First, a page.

Zimbabwe: Middle Sabi Ramps Up Wheat Production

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The Middle Sabi area of Manicaland Province is fighting to reclaim its place as one of the biggest wheat producers, with over 1 200 hectares put under the cereal this year.

Manicaland Province has put on 7 000ha under winter wheat this year, up from 3 000ha last year.

Middle Sabi, a large irrigated area with exceptionally fertile soils, is located south-west of Chipinge District and is home to both A1 and A2 farmers.

Wheat production in the area had gone down in the last decade owing to various challenges, but farmers have been increasing output lately.

Middle Sabi farmers’ syndicate chairman, Mr Sikhumbuzo Thondlana, said more was on the way, adding that a portion of wheat being produced was in partnership with investors, while the rest of the farmers were contracted under Command Agriculture.

“We have put about 1 200ha under Command Wheat,” he said. “About 500ha is being done between A2 farmers and investors from Agri-Alliance. The rest of the farmers are being contracted under Command individually. So far, plus or minus 60ha of wheat have already germinated.”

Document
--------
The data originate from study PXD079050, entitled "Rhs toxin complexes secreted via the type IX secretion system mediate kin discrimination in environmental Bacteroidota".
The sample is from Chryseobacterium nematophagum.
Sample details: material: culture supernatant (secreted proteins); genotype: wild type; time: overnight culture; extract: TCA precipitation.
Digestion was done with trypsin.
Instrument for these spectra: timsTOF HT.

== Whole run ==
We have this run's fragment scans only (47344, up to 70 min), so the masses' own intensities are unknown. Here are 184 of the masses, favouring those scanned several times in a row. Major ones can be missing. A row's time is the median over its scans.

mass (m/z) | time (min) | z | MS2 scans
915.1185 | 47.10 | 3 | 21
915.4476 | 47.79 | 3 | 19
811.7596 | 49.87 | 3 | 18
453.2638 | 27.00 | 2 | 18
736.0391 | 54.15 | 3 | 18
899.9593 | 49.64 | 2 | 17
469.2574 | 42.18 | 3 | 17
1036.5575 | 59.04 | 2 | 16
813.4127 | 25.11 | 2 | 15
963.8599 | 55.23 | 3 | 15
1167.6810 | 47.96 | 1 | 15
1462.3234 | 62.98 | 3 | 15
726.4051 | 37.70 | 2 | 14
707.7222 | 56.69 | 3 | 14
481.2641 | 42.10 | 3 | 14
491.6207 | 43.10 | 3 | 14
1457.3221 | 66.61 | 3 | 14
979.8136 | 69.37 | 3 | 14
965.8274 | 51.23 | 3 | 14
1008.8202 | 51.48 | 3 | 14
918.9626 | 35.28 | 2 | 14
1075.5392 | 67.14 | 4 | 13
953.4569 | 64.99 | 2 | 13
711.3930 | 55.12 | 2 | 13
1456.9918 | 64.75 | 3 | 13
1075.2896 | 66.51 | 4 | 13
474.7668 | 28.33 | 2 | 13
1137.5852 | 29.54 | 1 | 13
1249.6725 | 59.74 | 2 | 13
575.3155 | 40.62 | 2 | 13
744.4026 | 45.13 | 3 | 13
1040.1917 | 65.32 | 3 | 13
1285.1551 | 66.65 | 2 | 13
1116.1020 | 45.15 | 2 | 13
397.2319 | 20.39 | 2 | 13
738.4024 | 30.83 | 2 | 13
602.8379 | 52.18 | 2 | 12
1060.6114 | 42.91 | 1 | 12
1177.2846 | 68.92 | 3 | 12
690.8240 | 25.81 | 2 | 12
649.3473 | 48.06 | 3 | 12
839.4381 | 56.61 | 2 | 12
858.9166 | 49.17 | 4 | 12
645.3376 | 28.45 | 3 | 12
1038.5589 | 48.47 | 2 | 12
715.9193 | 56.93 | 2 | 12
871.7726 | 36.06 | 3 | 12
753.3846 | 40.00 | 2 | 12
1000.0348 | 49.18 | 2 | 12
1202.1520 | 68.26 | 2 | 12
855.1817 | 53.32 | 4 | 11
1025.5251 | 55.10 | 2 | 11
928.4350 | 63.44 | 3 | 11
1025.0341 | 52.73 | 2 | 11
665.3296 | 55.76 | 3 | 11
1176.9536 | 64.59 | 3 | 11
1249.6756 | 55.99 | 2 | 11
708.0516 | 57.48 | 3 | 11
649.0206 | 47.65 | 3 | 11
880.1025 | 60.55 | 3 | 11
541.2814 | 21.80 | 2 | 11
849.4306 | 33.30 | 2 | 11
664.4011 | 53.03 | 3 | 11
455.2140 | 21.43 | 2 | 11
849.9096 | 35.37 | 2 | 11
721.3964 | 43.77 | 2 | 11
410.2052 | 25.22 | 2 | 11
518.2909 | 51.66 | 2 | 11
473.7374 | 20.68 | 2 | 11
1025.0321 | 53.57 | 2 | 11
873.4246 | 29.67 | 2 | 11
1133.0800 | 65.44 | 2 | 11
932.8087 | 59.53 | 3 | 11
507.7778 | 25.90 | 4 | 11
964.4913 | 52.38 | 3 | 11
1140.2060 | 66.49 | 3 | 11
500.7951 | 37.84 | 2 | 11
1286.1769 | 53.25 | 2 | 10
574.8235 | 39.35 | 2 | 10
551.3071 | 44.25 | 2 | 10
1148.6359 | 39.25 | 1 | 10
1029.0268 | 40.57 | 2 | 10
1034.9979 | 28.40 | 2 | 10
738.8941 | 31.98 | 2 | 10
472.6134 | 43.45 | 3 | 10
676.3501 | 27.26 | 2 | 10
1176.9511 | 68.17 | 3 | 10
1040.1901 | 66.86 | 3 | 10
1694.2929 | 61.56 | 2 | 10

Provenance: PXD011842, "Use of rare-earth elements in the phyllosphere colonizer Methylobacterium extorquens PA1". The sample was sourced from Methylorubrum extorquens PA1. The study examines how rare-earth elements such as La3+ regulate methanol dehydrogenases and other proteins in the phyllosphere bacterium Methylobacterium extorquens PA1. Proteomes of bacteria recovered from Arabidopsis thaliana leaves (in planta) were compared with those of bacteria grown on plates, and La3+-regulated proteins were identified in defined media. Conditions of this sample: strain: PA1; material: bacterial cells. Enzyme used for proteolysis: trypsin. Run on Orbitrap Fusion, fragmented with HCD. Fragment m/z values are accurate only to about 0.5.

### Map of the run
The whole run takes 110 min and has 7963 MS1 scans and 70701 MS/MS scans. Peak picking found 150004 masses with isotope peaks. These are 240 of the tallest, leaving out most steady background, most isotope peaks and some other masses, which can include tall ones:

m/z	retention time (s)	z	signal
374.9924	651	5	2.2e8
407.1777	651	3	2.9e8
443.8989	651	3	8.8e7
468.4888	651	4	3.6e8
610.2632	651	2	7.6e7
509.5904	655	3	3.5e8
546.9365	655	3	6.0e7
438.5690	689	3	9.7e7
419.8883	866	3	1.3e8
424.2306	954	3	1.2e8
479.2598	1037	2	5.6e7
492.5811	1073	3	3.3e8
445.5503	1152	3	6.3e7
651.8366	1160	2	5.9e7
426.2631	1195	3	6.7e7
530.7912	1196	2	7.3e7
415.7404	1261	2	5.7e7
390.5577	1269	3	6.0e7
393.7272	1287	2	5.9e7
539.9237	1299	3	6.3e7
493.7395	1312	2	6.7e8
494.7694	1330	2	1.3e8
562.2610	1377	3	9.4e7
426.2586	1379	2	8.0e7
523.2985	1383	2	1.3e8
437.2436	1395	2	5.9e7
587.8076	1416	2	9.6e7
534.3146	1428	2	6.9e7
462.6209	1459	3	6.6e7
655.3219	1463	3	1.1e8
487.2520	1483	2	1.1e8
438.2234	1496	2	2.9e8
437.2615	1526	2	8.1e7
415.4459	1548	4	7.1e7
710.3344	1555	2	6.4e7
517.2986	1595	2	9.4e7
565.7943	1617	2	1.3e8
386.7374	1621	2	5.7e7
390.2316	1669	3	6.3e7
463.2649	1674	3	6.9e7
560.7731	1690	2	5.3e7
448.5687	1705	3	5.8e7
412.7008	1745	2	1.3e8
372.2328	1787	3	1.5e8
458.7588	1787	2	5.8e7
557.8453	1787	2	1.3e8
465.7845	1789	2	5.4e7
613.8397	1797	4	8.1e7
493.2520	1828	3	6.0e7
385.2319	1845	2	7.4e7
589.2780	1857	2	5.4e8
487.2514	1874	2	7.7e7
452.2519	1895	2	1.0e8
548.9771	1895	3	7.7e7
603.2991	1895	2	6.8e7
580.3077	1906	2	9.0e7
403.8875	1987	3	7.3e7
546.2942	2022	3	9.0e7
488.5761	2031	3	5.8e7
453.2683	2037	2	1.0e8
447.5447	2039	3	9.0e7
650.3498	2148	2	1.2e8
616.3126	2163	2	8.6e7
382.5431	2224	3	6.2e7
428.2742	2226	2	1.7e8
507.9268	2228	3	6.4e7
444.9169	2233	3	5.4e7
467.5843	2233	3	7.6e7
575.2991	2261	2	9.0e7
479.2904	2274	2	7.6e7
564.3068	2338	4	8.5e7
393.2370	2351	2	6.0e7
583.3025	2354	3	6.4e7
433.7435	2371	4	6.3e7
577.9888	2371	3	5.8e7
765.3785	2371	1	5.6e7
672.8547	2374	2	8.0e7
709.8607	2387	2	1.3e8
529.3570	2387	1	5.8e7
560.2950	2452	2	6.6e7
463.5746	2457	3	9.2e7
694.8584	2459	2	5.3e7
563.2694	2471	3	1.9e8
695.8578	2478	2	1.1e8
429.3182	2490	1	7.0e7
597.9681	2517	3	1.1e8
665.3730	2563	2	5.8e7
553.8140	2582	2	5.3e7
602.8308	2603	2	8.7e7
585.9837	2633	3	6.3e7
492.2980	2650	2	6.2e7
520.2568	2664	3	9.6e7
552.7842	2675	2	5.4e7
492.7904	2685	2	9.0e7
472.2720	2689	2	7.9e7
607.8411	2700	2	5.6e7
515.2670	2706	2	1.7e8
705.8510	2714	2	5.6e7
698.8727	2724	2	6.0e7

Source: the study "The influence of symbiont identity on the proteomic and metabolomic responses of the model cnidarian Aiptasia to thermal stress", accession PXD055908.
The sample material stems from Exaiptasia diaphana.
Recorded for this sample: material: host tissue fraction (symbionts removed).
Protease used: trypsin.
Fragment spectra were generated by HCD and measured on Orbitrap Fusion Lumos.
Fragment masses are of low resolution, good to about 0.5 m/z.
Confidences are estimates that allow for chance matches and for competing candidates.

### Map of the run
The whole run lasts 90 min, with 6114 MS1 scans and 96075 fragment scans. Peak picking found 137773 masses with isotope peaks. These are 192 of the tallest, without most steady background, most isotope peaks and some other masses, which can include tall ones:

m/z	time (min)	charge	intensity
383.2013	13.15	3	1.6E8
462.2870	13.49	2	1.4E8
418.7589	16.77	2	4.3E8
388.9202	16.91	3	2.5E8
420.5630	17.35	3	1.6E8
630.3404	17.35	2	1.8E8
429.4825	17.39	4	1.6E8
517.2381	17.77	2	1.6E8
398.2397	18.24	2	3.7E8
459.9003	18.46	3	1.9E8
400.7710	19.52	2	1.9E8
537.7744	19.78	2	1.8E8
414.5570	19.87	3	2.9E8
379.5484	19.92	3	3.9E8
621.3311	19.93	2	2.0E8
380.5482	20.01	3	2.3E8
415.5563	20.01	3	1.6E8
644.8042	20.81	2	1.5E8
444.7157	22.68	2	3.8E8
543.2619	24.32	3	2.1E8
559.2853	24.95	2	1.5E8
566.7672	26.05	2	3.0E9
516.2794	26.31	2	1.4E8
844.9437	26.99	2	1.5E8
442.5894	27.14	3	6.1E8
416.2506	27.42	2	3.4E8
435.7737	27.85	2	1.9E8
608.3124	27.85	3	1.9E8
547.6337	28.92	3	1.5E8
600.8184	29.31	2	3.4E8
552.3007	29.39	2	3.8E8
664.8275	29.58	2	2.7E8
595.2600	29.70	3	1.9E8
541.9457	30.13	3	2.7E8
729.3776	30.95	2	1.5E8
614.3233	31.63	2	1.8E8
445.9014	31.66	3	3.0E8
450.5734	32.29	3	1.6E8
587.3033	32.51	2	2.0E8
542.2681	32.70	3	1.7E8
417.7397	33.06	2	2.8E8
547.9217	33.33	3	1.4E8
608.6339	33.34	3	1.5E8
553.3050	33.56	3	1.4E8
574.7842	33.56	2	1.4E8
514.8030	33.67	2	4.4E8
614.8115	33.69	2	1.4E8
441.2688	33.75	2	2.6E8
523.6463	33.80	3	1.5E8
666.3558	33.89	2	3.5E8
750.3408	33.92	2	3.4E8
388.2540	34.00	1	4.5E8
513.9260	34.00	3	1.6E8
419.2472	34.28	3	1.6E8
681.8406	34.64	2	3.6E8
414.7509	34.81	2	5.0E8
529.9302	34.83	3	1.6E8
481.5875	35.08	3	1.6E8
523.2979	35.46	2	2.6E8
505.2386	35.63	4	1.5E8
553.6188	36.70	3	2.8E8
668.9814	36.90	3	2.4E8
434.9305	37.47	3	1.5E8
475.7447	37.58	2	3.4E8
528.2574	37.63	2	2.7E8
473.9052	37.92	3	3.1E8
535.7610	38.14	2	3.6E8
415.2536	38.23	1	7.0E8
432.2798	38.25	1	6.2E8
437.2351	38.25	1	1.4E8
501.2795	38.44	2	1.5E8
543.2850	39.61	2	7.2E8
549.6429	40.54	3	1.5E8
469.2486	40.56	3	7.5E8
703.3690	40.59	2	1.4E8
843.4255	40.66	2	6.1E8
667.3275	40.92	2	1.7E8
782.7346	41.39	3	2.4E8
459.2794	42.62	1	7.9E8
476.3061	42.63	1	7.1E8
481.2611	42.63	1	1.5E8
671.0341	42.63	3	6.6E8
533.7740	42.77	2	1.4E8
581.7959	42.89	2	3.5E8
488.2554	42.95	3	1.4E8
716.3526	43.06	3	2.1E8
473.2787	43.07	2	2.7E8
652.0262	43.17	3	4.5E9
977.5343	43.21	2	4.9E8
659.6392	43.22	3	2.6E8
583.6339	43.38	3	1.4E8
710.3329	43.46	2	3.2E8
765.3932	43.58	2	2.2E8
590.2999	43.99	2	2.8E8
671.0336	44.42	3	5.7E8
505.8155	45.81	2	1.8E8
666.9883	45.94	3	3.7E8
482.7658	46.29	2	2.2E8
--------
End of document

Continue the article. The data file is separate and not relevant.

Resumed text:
The window period for winter wheat planting closed yesterday.

The farmers have been getting uninterrupted electricity supply, as promised by the Zimbabwe Electricity Transmission and Distribution (ZETDC), resulting in irrigation going on well.

Said Mr Thondlana: “We will definitely increase production to where it used to be in the past, especially if the Command Agriculture programme continues to fund the farmers. The only challenge that might disturb this plan is the limited number of tractors in use.”

The farming syndicate has three tractors, which are not enough considering the hectarage that has been put under wheat.

Government has made a commitment to support 65 000 hectares of the national wheat target, with the private sector funding the remaining 15 000ha for the country to attain 415 000 tonnes.

Zimbabwe requires at least 450 000 tonnes of wheat a year for uninterrupted supplies of bread and other confectioneries.

Low output in previous seasons has seen Government spending the much-needed foreign currency on wheat imports.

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